L’être ou le néant, voilà le problème.
Monter, descendre, aller, venir, tant fait l’homme qu’à la fin il disparaît.
Raymond Queneau, Zazie dans le métro, 1959.
I have been thinking about recording the noise I hear in public transport for a while now. To be honest, my original project was to document by video my daily experience of commuting across the city. Finally, I decided to concentrate only on the sound heard and produced in a bus or a train on a regular urban route. I truly believe that, for a large part of the population living in “westernized” countries, a significant amount of time is spent in moving and crossing a city, cities or countries. Thus the natural question is, what happens there? In that time and space which at the same time separates and connects us from our regular and productive activities (school, work, family, hobbies etc.)?
Marc Augé defined the anthropologic nature of the means of transport through his idea of the non-lieux, based on the conception of contemporary society as a surmodernité. Accordingly this abundance of modernity is in fact due to a transformation of time, oppressed by numerous events and their acceleration, space, reduced to a single point facing the world, and the individual, considered as separate from the world. According to Augé non-lieux are both the infrastructure and transport means necessary to circulate people and goods, but also shopping malls or refugees camps. If spaces are socially conceived as having a specific identity, function, relation, history etc, then the non-spaces do not. We only know that they are suspended in the middle of something.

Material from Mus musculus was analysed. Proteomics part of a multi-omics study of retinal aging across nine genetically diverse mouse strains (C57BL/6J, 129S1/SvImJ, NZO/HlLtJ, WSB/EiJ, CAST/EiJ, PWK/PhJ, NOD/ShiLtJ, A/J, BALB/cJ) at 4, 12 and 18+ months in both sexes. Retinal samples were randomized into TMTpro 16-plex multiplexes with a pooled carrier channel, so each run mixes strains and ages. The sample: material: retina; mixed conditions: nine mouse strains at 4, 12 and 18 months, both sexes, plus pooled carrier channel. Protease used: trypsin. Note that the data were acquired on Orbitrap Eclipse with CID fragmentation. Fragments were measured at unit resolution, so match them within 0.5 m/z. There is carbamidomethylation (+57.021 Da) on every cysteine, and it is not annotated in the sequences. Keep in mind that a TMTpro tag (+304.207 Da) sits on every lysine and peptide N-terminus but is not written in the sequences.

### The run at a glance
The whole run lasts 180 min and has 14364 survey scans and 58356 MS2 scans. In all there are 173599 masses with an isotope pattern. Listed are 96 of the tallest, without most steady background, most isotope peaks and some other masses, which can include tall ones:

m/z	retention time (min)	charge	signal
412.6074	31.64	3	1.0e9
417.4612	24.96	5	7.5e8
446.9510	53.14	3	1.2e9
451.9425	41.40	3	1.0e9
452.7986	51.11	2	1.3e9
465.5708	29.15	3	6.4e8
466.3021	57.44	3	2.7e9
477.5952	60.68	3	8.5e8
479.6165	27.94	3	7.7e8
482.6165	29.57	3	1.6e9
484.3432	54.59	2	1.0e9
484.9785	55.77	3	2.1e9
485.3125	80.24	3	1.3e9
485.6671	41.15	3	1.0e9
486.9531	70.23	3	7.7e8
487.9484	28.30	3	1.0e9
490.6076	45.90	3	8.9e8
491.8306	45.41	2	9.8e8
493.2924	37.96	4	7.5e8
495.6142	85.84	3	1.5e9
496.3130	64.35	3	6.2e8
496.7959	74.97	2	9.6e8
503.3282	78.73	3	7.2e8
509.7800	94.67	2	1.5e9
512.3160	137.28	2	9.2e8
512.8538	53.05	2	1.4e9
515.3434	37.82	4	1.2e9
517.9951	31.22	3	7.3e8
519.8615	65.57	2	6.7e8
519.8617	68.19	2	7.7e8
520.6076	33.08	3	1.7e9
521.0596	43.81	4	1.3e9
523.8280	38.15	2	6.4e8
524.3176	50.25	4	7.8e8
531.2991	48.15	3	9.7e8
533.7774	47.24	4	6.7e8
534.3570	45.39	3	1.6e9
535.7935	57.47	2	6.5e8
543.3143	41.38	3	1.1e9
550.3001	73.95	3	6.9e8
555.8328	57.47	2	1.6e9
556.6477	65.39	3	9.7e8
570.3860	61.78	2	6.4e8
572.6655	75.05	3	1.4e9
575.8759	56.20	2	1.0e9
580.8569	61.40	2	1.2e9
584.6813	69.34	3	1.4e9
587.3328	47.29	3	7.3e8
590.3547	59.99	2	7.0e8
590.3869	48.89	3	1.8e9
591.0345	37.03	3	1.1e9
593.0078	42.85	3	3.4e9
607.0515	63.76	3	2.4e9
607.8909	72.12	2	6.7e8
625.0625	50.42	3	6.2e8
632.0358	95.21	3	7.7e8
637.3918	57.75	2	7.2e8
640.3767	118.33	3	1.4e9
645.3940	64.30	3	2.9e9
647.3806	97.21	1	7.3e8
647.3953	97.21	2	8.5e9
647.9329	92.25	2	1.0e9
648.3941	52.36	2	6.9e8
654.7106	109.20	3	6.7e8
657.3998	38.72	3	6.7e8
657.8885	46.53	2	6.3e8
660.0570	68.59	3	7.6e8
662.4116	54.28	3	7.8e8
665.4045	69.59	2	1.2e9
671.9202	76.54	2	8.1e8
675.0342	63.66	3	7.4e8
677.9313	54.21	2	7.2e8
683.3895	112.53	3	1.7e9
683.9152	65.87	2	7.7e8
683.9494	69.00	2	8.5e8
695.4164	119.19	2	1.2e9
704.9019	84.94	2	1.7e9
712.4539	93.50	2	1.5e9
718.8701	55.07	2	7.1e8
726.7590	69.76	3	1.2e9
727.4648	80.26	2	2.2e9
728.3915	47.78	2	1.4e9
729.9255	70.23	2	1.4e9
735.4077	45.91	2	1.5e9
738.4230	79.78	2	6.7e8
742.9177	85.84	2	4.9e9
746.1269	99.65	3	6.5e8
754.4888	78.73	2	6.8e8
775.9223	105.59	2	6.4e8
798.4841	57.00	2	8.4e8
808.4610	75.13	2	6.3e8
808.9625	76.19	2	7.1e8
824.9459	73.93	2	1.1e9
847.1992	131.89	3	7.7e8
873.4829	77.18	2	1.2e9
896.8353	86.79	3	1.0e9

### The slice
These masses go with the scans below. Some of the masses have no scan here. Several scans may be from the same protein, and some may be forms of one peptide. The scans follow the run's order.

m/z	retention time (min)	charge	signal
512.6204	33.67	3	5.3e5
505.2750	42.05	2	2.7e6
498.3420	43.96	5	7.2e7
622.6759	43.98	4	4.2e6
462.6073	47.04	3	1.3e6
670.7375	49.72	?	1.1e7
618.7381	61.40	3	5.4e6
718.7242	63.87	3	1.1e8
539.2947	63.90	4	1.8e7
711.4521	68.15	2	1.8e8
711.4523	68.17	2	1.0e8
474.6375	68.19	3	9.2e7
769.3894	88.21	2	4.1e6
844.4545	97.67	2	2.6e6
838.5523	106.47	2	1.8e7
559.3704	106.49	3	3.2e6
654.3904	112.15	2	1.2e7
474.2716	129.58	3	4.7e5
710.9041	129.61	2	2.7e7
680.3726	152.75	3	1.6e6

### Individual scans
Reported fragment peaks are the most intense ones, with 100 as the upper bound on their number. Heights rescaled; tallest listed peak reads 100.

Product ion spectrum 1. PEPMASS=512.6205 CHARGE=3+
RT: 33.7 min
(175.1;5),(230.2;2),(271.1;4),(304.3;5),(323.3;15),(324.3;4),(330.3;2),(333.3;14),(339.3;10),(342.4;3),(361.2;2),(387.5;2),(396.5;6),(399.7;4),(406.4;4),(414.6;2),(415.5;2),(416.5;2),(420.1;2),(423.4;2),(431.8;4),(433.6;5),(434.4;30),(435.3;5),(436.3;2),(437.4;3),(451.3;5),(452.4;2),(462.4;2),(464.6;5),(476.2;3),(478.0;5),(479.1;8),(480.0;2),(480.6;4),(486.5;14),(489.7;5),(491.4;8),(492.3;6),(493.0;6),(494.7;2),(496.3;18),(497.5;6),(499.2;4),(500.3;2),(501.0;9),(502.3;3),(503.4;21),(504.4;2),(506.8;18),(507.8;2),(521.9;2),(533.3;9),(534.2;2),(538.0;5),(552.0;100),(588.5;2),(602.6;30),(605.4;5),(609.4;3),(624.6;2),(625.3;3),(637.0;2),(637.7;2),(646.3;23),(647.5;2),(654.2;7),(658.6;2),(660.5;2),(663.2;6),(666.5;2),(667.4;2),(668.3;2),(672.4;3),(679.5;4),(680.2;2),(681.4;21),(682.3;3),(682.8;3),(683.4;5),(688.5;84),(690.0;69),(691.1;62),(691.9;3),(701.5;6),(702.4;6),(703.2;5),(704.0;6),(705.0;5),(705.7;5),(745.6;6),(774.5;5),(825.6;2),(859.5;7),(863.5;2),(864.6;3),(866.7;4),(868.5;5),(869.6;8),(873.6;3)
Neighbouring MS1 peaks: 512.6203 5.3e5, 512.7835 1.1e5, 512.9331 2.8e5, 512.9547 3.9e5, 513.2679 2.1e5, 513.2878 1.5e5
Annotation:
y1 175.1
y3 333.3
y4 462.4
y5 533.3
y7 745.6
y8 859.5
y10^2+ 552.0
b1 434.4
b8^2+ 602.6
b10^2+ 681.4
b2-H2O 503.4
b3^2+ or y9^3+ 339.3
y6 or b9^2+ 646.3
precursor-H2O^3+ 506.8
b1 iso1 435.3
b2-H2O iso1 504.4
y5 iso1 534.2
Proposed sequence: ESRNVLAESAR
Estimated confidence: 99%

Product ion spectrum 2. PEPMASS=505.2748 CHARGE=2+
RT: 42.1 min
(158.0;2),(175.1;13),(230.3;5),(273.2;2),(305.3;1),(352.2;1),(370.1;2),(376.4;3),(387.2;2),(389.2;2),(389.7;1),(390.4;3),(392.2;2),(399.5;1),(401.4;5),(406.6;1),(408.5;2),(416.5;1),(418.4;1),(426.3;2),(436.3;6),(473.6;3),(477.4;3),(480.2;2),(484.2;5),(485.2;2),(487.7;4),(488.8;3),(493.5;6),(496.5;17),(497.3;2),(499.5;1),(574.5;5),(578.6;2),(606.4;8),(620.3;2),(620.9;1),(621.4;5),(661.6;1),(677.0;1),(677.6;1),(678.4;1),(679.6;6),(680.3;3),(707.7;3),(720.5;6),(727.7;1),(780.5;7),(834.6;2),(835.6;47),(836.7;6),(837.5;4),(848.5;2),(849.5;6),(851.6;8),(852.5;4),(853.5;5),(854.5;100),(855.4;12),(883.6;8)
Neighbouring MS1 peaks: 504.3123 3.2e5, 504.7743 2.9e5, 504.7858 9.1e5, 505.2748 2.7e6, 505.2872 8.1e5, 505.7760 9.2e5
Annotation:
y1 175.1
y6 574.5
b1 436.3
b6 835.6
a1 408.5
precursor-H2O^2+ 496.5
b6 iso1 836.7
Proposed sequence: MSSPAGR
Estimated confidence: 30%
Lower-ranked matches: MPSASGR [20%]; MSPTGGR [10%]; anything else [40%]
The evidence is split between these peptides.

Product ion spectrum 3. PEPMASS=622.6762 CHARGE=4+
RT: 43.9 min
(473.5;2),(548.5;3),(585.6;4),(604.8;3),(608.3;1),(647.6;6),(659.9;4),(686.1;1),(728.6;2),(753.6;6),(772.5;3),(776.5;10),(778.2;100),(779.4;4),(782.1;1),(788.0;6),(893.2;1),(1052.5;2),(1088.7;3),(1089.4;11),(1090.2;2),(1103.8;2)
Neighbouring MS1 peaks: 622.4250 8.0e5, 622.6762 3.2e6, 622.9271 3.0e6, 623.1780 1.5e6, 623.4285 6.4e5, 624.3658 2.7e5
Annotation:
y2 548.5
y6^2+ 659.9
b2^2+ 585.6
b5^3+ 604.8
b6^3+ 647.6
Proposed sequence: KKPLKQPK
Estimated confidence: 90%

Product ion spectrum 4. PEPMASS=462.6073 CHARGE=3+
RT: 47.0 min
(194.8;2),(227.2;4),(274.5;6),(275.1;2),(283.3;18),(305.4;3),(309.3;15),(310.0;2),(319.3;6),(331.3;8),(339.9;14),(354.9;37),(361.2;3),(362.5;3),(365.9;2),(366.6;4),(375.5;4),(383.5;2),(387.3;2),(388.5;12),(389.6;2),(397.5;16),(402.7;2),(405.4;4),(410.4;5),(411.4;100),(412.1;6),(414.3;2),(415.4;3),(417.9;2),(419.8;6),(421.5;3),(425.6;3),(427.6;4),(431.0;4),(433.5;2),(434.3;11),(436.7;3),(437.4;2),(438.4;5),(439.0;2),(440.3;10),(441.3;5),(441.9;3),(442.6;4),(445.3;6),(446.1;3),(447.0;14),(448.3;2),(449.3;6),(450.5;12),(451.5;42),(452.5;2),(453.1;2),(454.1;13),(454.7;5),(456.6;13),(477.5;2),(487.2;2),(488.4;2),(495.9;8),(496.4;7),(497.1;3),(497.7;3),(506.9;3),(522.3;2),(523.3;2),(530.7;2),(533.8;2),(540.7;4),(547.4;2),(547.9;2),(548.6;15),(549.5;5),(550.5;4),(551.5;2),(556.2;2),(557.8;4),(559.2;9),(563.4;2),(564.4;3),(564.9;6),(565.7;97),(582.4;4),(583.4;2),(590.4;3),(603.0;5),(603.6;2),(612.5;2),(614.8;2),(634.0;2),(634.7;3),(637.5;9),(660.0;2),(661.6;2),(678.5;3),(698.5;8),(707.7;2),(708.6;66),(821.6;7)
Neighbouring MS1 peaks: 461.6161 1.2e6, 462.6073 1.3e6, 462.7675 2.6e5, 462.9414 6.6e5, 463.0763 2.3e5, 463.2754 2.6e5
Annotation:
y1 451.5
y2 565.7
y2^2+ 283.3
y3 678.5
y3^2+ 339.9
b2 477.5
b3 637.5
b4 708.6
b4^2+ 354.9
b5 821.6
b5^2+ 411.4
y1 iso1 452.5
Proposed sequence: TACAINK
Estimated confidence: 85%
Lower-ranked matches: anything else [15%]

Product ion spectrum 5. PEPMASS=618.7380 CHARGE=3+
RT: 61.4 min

In the introductory issue on “ruins”, in the contribution titled “in search of lost ruins”, I tried to create a connection between the definition of the experience of ruins as described by Augé in Le temps en ruines, clearly related to the notion of non-spaces, and Giorgio Agamben’s study of desecration in the essay Elogio della Profanazione. In this text, Agamben explains how something (also a space) can be violated by changing its “normal” use. By doing so, the inner normative power can be deactivated, returning the confiscated thing to a new use. If consuming does not correspond to using, there is still the chance to bring back commodities to a sort of degree zero.
If non-spaces do not have a specific identity apart from that of moving people from one space to another, their users have a real opportunity to define it through how they decide to employ them. I believe that the space and time marked by the means of transport, the suspended moments and places of when we are moving from a point A to a point B of the city, could really embody a profanation by a free, useless, and unproductive act.
The recordings that I present show, more or less clearly, what people do while been transported or transporting: talking alone or at the telephone, singing, reading, cars crashing, crying, getting drunk, praying, dancing …. and so on. The length of this collection of sounds is 55.25 minutes, approximately the time that I spend in public transports every week. All these places seem to be faithful to what Augé wrote, “Il nous faut réapprendre à penser l’espace”.
here a little doozy